Re: [PATCH v2 01/14] KVM: x86: change PIT discard tick policy

From: Paolo Bonzini
Date: Thu Feb 25 2016 - 08:38:25 EST

On 19/02/2016 15:44, Radim KrÄmÃÅ wrote:
>> The resulting injections are:
>>> - for catchup, which QEMU calls slew: 0, 42, 51, 60, 80.

I think we agree that 0, 42, 43, 60, 80 is also a "catchup"/"slew"
policy. So we can change QEMU's kvm-i8254 to accept "slew" and warn if
"delay" is given.

In fact "slew" means "a large number or quantity of something" and
indeed that's a good word to characterize kvm-i8254's reinjection behavior.

>>> - for merge: 0, 20 (in IRR, delivered at 42), 60, 80.
>>> For delay I *think* it would be 0, 42, 62, 82, 102.
> I could call this "delay".
> Continue to deliver ticks at the normal rate. The guest time will be
> delayed due to the late tick
> At 82 time units, the guest thinks it's 60, so the guest will do
> everything late. (Leading us to call it delayed?!)

Yup, this was my reasoning.

> Few examples of "delay" that I find easier to accept:
> 0, 60, 80.

This is "discard".

> 0, 42, 60, 80. Because we haven't missed the tick at 20, it just took
> a while to be delivered. (Semantics ...)

This is not discard. The ideal implementation of the tick policies is
that the timer devices enjoy information from the interrupt controller,
that lets them know when a tick cannot be delivered. In that case they
do stuff like:

- save it for later (catchup)

- drop it for good (which is discard, and not the same as stashing it in

- pause the timer (delay)

- coalesce the ticks into one late tick (merge)

> Terminlogy does suck. (Maybe it stems from the fact that QEMU talks
> about lost ticks, but libvirt about ticks?)
> Nevertheless, I don't think that libvirt "merge" covers what PIT does in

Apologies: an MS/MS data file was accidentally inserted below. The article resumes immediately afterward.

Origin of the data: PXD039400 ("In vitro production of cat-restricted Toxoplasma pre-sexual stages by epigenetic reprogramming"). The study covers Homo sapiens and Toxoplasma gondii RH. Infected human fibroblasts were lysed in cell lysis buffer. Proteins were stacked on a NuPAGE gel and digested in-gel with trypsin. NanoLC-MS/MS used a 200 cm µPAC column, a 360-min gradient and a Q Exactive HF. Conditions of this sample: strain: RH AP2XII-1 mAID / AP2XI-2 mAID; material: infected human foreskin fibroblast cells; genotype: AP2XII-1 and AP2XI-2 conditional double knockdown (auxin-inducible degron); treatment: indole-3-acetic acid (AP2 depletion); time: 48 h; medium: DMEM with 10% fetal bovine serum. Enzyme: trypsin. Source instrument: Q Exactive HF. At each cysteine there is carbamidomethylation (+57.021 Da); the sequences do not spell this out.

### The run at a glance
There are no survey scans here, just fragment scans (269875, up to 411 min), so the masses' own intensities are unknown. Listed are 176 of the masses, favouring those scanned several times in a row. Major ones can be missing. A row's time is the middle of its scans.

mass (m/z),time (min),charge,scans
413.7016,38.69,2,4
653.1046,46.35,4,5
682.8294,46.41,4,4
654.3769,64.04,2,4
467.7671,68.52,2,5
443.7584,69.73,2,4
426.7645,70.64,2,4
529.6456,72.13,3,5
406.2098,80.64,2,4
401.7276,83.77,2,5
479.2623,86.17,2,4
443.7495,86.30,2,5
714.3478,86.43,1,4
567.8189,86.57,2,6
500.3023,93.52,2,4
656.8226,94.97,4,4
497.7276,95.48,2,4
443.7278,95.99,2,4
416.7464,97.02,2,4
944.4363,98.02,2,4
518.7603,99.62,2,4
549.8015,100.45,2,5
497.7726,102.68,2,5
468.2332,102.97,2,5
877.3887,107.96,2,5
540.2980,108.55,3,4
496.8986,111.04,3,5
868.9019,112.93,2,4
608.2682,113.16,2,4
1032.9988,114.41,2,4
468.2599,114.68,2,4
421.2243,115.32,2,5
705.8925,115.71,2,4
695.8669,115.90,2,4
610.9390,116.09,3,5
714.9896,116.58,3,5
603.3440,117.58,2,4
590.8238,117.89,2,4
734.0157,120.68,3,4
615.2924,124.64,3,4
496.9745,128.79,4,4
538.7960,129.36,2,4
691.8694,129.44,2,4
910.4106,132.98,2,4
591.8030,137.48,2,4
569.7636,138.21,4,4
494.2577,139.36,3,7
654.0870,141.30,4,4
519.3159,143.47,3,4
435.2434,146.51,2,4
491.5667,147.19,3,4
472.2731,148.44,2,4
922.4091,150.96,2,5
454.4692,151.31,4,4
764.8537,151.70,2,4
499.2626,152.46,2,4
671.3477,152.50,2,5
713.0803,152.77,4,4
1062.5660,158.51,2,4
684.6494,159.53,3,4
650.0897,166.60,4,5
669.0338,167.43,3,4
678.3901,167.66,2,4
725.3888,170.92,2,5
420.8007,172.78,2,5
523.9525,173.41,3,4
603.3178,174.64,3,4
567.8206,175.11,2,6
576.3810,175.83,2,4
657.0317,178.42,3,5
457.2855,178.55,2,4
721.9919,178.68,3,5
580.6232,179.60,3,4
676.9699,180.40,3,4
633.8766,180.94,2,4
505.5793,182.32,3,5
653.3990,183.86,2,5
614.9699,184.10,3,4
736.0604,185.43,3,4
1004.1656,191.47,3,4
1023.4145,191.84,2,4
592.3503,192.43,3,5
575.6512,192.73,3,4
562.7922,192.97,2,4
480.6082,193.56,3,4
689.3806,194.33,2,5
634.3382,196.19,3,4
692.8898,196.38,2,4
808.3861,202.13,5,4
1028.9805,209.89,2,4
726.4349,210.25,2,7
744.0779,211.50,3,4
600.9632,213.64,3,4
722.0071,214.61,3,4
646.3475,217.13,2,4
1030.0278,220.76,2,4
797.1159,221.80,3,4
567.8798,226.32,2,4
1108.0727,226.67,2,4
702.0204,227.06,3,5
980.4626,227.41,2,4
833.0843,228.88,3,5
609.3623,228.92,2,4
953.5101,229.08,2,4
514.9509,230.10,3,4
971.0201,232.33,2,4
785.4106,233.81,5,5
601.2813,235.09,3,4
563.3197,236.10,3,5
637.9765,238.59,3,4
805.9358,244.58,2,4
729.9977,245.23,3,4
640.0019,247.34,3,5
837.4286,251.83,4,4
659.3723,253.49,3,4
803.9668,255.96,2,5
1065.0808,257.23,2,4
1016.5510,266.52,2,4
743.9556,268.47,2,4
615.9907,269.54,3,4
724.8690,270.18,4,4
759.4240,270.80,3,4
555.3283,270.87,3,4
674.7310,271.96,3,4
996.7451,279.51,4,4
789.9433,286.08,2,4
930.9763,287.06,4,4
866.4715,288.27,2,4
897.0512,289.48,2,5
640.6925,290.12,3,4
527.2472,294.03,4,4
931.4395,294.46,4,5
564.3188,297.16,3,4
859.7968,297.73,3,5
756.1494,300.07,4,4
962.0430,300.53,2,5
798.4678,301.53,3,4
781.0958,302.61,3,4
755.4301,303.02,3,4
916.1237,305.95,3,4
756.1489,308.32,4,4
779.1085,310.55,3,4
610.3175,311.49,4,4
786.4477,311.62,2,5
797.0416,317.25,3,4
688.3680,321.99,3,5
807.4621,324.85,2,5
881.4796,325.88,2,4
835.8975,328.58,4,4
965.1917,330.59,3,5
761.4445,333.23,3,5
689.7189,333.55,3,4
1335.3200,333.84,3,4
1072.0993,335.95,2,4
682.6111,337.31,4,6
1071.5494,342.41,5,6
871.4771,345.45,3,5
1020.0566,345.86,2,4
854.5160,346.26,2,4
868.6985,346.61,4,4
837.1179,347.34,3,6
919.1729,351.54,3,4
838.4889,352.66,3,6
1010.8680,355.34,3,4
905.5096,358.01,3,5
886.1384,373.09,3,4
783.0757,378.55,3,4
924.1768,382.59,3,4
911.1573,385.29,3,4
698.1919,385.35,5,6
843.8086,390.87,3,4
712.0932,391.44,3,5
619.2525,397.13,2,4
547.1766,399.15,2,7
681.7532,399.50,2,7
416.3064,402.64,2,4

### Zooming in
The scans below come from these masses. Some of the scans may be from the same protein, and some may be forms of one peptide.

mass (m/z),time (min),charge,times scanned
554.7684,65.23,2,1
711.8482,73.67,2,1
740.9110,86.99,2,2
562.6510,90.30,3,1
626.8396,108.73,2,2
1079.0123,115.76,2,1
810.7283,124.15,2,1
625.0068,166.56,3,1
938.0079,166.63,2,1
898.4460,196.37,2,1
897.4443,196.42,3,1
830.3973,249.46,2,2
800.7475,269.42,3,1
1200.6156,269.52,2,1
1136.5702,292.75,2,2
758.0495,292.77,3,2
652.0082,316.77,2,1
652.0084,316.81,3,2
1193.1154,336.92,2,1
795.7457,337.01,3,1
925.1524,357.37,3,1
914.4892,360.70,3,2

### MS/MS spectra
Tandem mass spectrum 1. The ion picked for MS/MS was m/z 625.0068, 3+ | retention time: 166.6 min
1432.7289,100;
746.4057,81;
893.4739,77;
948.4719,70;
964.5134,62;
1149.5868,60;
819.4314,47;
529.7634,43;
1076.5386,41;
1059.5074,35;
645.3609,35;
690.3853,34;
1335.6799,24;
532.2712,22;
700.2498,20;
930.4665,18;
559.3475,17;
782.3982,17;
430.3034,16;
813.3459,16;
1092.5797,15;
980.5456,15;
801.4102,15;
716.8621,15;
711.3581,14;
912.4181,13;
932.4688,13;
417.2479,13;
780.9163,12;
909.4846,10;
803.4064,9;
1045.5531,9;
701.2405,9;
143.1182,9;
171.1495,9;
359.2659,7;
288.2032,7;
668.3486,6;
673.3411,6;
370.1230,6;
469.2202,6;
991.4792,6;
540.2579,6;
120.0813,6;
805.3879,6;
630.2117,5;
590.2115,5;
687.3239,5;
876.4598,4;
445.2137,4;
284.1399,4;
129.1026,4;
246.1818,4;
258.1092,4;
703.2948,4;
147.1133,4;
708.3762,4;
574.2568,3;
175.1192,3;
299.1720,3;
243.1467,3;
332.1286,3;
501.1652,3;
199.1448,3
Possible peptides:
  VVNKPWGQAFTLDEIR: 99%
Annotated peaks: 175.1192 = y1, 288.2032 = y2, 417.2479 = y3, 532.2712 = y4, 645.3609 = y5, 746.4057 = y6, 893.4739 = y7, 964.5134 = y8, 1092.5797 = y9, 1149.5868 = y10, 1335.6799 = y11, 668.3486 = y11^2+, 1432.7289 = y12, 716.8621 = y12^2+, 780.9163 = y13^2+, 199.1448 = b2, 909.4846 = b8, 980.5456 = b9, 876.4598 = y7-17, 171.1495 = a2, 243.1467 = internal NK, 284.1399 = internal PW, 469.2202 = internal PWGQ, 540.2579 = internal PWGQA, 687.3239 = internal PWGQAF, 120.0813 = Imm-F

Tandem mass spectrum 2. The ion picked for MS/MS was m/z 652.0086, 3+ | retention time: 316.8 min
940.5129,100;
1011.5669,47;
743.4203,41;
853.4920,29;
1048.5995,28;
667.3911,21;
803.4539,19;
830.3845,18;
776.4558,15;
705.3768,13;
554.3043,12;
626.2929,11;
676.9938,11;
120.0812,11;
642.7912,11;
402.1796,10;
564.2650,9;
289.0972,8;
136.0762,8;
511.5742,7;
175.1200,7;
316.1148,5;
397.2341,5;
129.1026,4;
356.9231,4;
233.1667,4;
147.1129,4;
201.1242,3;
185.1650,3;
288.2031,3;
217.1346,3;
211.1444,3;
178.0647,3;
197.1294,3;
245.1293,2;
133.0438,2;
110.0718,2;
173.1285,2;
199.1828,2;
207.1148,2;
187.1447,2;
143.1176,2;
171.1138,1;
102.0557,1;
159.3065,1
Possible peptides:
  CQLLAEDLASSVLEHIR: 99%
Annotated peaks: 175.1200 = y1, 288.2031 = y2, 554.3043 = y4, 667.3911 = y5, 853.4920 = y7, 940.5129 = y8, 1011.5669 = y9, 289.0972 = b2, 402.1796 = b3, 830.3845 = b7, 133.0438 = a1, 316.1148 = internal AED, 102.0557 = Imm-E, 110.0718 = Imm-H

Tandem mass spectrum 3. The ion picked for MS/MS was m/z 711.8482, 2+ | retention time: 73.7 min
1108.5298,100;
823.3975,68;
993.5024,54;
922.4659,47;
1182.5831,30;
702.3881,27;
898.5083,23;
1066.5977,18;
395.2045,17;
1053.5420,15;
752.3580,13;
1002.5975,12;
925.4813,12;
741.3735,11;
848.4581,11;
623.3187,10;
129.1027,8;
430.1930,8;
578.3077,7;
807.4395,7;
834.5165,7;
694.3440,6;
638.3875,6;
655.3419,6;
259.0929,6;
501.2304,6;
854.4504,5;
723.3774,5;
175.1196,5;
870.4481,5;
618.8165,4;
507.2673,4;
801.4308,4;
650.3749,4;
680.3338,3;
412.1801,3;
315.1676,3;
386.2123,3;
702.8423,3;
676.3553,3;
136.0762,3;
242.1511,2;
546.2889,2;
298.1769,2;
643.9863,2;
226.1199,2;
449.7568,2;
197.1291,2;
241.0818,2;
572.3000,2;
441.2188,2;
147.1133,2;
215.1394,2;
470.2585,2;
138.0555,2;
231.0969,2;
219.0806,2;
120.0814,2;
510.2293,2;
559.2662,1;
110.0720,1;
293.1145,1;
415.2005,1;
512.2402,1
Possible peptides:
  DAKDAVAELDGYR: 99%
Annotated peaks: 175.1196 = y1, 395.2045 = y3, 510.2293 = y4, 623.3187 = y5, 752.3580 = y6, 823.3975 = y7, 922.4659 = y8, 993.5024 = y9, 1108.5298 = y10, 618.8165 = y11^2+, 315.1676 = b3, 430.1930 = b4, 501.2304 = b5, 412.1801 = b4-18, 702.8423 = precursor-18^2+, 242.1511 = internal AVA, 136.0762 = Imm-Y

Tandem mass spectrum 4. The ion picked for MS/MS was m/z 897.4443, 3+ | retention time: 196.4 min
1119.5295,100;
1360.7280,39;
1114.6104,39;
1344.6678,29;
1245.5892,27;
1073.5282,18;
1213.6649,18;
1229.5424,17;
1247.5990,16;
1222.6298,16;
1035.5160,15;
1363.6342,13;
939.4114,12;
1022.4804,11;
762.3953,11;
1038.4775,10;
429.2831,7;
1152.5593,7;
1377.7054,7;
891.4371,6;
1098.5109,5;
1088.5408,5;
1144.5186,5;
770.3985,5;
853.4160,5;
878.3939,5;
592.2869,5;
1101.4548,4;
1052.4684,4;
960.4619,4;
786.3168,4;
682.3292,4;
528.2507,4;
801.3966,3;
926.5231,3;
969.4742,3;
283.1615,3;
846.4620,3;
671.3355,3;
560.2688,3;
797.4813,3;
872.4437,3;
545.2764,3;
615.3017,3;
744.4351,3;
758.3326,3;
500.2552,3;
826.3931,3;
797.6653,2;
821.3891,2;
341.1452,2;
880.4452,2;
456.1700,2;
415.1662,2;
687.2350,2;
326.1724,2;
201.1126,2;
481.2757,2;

> KVM or real hardware.
> Merge the missed tick(s) into one tick and inject. The guest time may
> be delayed, depending on how the OS reacts to the merging of ticks
> No merging is happening in KVM or real hardware: every tick is exactly
> one tick, so the guest cannot tell that we missed some ticks and the
> time is delayed. If a tick made it into clear IRR, it's not missed.

The libvirt documentation is written from the point of view of the
guest, ignoring whether the late tick is recorded in some guest-visible
register (IRR) or in the processor state (as is the case for NMI) or in
the timer device state or who knows where.

Therefore, it _also_ happens that thanks to IRR and NMI latching you can
implement "merge" without having that kind of relationship between the
timer device and the interrupt controller. But libvirt doesn't care,
all the <timer> element wants is the guest-visible behavior in terms of
when the ticks are delivered.

This was my reasoning when proposing to change QEMU regarding "discard"
as well:

- RTC would warn for "discard" and accept "merge"

- kvm-i8254 would warn for "discard", and accept "merge" if the
capability says that your patch is in. The idea is that "discard" is
such a bad idea, that "merge" should fail if the hypervisor would cause
the watchdog to hang.

> In the example:
>>> - for merge: 0, 20 (in IRR, delivered at 42), 60, 80.
> at 80, the guest thinks it's 60.
> I think that merge might do: 0, 42, 60, 80.
> But the tick at 42 is counted as two ticks (20, 40) in the guest.

Yes, merge is a good policy if the guest can somehow realize that 42
stood for (20, 40). Discard would be a good policy too if the guest can
somehow realize that 60 stood for (20, 40, 60) but it has the problem
that NMIs don't do EOIs.

> The main problem of this interpretation is that discard is a subset of
> merge:
>>> - for discard: 0, 60, 80.
> The tick at 60 has to be counted as three ticks (20, 40, 60).

Why is it a problem?